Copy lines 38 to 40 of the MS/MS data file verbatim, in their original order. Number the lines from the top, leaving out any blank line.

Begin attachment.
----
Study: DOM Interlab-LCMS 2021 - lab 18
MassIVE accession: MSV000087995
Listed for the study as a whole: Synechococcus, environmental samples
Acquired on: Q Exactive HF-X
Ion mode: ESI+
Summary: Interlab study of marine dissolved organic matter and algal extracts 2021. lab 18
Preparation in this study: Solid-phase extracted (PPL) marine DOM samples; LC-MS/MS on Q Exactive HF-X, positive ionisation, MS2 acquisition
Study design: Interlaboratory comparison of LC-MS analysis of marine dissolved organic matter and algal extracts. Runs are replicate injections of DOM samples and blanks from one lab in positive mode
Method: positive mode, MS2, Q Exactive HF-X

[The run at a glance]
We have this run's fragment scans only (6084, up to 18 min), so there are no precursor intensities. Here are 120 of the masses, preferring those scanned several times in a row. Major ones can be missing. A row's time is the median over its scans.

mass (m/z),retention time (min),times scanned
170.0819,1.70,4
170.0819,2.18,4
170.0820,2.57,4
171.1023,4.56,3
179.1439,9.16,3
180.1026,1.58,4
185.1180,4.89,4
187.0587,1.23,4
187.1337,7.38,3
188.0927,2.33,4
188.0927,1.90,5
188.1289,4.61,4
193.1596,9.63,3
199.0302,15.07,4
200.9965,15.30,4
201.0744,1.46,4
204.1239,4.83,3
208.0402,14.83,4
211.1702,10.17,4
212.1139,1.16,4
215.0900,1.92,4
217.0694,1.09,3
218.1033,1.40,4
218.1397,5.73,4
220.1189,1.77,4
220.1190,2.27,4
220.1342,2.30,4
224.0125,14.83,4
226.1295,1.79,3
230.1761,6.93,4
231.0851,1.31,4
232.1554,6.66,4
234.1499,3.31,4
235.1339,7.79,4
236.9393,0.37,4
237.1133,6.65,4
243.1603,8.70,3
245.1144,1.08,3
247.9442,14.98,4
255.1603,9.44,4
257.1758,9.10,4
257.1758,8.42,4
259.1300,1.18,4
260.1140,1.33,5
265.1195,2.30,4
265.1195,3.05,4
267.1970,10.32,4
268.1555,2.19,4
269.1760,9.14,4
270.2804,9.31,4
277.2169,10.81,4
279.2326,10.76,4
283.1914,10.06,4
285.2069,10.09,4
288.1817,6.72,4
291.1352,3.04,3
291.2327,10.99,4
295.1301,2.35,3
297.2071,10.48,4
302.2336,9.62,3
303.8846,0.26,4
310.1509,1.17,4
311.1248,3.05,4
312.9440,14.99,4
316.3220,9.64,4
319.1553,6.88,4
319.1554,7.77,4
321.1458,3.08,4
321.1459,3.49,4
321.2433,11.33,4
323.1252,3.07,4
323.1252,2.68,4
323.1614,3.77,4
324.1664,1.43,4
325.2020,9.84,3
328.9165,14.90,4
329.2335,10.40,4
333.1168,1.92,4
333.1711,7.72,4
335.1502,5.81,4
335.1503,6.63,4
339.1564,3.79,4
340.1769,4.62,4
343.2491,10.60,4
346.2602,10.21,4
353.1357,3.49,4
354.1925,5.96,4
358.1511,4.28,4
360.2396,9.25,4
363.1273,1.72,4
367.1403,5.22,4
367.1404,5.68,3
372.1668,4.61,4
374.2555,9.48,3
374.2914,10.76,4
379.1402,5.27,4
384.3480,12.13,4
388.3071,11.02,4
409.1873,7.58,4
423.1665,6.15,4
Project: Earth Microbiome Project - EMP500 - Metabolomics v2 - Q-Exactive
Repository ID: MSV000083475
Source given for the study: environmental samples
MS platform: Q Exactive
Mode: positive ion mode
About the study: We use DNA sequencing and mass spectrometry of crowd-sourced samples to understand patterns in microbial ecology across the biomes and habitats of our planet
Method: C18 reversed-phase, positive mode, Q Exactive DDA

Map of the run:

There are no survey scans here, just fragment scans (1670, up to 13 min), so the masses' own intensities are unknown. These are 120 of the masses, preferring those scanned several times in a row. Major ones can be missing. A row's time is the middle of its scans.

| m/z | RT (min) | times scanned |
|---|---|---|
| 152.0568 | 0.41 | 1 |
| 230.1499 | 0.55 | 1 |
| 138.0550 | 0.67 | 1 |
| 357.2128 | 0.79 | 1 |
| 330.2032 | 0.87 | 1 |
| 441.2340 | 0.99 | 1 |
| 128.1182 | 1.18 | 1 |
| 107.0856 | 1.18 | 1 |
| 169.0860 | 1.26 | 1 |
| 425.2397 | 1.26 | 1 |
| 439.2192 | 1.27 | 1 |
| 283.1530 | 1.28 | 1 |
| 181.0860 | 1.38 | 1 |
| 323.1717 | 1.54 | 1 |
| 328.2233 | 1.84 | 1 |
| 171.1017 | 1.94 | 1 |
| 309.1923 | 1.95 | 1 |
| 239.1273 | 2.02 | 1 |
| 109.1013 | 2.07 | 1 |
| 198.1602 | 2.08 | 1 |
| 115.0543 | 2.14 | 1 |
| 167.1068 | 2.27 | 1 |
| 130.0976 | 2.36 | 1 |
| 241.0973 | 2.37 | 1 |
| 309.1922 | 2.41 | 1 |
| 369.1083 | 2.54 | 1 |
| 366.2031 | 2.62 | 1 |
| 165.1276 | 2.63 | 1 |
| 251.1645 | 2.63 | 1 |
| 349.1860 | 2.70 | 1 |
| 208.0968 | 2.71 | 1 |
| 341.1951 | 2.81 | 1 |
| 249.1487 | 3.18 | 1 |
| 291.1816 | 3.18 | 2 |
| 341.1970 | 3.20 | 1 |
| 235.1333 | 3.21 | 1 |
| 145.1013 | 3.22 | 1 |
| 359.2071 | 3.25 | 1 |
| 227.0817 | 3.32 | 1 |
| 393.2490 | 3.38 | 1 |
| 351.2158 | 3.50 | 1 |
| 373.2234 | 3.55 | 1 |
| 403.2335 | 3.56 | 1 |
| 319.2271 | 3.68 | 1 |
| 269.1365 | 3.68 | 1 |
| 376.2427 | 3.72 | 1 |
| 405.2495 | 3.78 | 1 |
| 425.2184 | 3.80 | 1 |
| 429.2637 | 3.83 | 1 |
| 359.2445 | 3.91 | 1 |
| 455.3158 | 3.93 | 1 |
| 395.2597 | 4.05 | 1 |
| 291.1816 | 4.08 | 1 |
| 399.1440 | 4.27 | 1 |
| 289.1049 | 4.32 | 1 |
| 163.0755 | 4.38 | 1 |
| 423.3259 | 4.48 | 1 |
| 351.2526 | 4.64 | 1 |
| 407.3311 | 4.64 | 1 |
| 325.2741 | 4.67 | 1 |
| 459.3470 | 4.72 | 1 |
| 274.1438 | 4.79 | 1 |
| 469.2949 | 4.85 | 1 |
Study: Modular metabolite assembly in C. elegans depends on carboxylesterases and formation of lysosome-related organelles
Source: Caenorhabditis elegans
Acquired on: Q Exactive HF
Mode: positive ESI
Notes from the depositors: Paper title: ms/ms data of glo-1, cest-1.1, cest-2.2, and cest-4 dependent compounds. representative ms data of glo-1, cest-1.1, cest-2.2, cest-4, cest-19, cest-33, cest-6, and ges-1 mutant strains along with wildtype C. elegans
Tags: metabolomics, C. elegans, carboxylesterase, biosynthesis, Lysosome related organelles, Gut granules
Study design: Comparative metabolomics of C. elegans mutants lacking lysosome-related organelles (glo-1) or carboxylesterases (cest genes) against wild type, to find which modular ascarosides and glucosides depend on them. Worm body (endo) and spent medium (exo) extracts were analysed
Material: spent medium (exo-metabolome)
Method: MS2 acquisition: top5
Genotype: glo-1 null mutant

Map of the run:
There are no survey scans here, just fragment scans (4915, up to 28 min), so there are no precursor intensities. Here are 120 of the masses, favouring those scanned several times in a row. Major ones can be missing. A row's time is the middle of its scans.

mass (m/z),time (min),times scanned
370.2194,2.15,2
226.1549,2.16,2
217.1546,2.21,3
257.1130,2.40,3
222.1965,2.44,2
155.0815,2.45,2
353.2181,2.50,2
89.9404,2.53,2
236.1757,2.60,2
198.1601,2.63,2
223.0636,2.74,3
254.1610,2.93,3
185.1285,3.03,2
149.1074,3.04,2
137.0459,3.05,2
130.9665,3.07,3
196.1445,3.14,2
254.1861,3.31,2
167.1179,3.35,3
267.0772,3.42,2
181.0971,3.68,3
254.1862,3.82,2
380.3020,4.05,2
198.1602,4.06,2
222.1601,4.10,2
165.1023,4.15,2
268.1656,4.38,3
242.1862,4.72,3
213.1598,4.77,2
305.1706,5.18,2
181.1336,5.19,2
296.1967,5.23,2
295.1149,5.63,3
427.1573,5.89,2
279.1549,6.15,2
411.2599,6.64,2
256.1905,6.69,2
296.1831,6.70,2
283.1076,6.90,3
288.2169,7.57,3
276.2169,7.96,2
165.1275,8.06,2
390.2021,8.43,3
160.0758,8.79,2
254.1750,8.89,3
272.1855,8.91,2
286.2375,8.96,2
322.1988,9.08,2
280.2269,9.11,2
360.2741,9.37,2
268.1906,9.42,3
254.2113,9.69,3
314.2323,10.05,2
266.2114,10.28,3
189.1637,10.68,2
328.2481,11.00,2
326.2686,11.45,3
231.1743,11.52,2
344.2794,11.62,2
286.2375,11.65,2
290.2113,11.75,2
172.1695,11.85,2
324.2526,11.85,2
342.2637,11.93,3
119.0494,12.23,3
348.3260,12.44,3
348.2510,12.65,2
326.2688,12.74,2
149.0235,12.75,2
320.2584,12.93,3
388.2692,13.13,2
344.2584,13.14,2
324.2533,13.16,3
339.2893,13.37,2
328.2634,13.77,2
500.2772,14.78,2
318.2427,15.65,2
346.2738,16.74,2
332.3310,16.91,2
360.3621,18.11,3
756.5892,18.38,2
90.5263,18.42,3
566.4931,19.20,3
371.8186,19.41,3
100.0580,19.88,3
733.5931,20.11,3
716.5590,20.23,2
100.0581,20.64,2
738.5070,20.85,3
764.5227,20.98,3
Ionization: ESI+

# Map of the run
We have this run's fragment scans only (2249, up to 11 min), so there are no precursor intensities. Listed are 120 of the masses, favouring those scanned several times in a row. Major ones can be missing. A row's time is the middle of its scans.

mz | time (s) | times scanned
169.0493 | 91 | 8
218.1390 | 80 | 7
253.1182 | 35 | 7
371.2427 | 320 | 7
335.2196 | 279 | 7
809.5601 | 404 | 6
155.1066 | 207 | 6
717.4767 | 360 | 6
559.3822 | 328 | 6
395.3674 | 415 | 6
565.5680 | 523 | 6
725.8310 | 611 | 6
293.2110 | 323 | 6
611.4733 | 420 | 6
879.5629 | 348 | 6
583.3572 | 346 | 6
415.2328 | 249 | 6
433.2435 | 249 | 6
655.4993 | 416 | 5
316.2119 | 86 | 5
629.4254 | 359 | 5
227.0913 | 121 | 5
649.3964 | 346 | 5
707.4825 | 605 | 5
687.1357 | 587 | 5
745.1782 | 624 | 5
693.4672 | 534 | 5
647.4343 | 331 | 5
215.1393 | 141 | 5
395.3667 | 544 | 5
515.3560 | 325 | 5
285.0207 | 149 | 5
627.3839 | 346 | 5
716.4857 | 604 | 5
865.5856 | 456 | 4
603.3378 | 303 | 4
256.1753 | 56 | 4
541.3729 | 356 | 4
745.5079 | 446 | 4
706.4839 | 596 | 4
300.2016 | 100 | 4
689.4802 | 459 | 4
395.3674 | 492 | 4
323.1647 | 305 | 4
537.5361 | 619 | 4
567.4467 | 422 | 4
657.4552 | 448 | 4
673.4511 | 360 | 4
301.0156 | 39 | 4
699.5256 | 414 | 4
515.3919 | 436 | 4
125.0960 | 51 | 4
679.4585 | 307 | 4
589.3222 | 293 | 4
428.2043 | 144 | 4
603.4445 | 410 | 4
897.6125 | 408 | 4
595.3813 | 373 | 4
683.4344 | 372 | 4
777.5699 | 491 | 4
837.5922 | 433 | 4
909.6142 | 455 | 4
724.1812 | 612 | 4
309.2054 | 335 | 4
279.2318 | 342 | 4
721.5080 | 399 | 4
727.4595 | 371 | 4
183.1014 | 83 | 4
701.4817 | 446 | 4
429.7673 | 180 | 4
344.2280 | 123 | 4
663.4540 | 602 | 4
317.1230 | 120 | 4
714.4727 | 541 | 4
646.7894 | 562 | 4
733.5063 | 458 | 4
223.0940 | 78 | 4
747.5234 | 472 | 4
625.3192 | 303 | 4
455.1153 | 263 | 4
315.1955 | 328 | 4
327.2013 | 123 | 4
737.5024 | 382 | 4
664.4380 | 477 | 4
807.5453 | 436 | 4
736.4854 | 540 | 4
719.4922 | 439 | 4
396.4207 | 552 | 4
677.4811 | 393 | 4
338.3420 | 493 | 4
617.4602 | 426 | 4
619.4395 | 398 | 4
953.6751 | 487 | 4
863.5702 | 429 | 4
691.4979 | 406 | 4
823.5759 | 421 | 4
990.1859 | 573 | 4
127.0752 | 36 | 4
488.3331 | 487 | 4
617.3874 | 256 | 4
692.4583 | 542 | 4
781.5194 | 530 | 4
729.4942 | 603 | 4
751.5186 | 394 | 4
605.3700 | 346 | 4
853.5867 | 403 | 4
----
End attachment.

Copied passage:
220.1190,2.27,4
220.1342,2.30,4
224.0125,14.83,4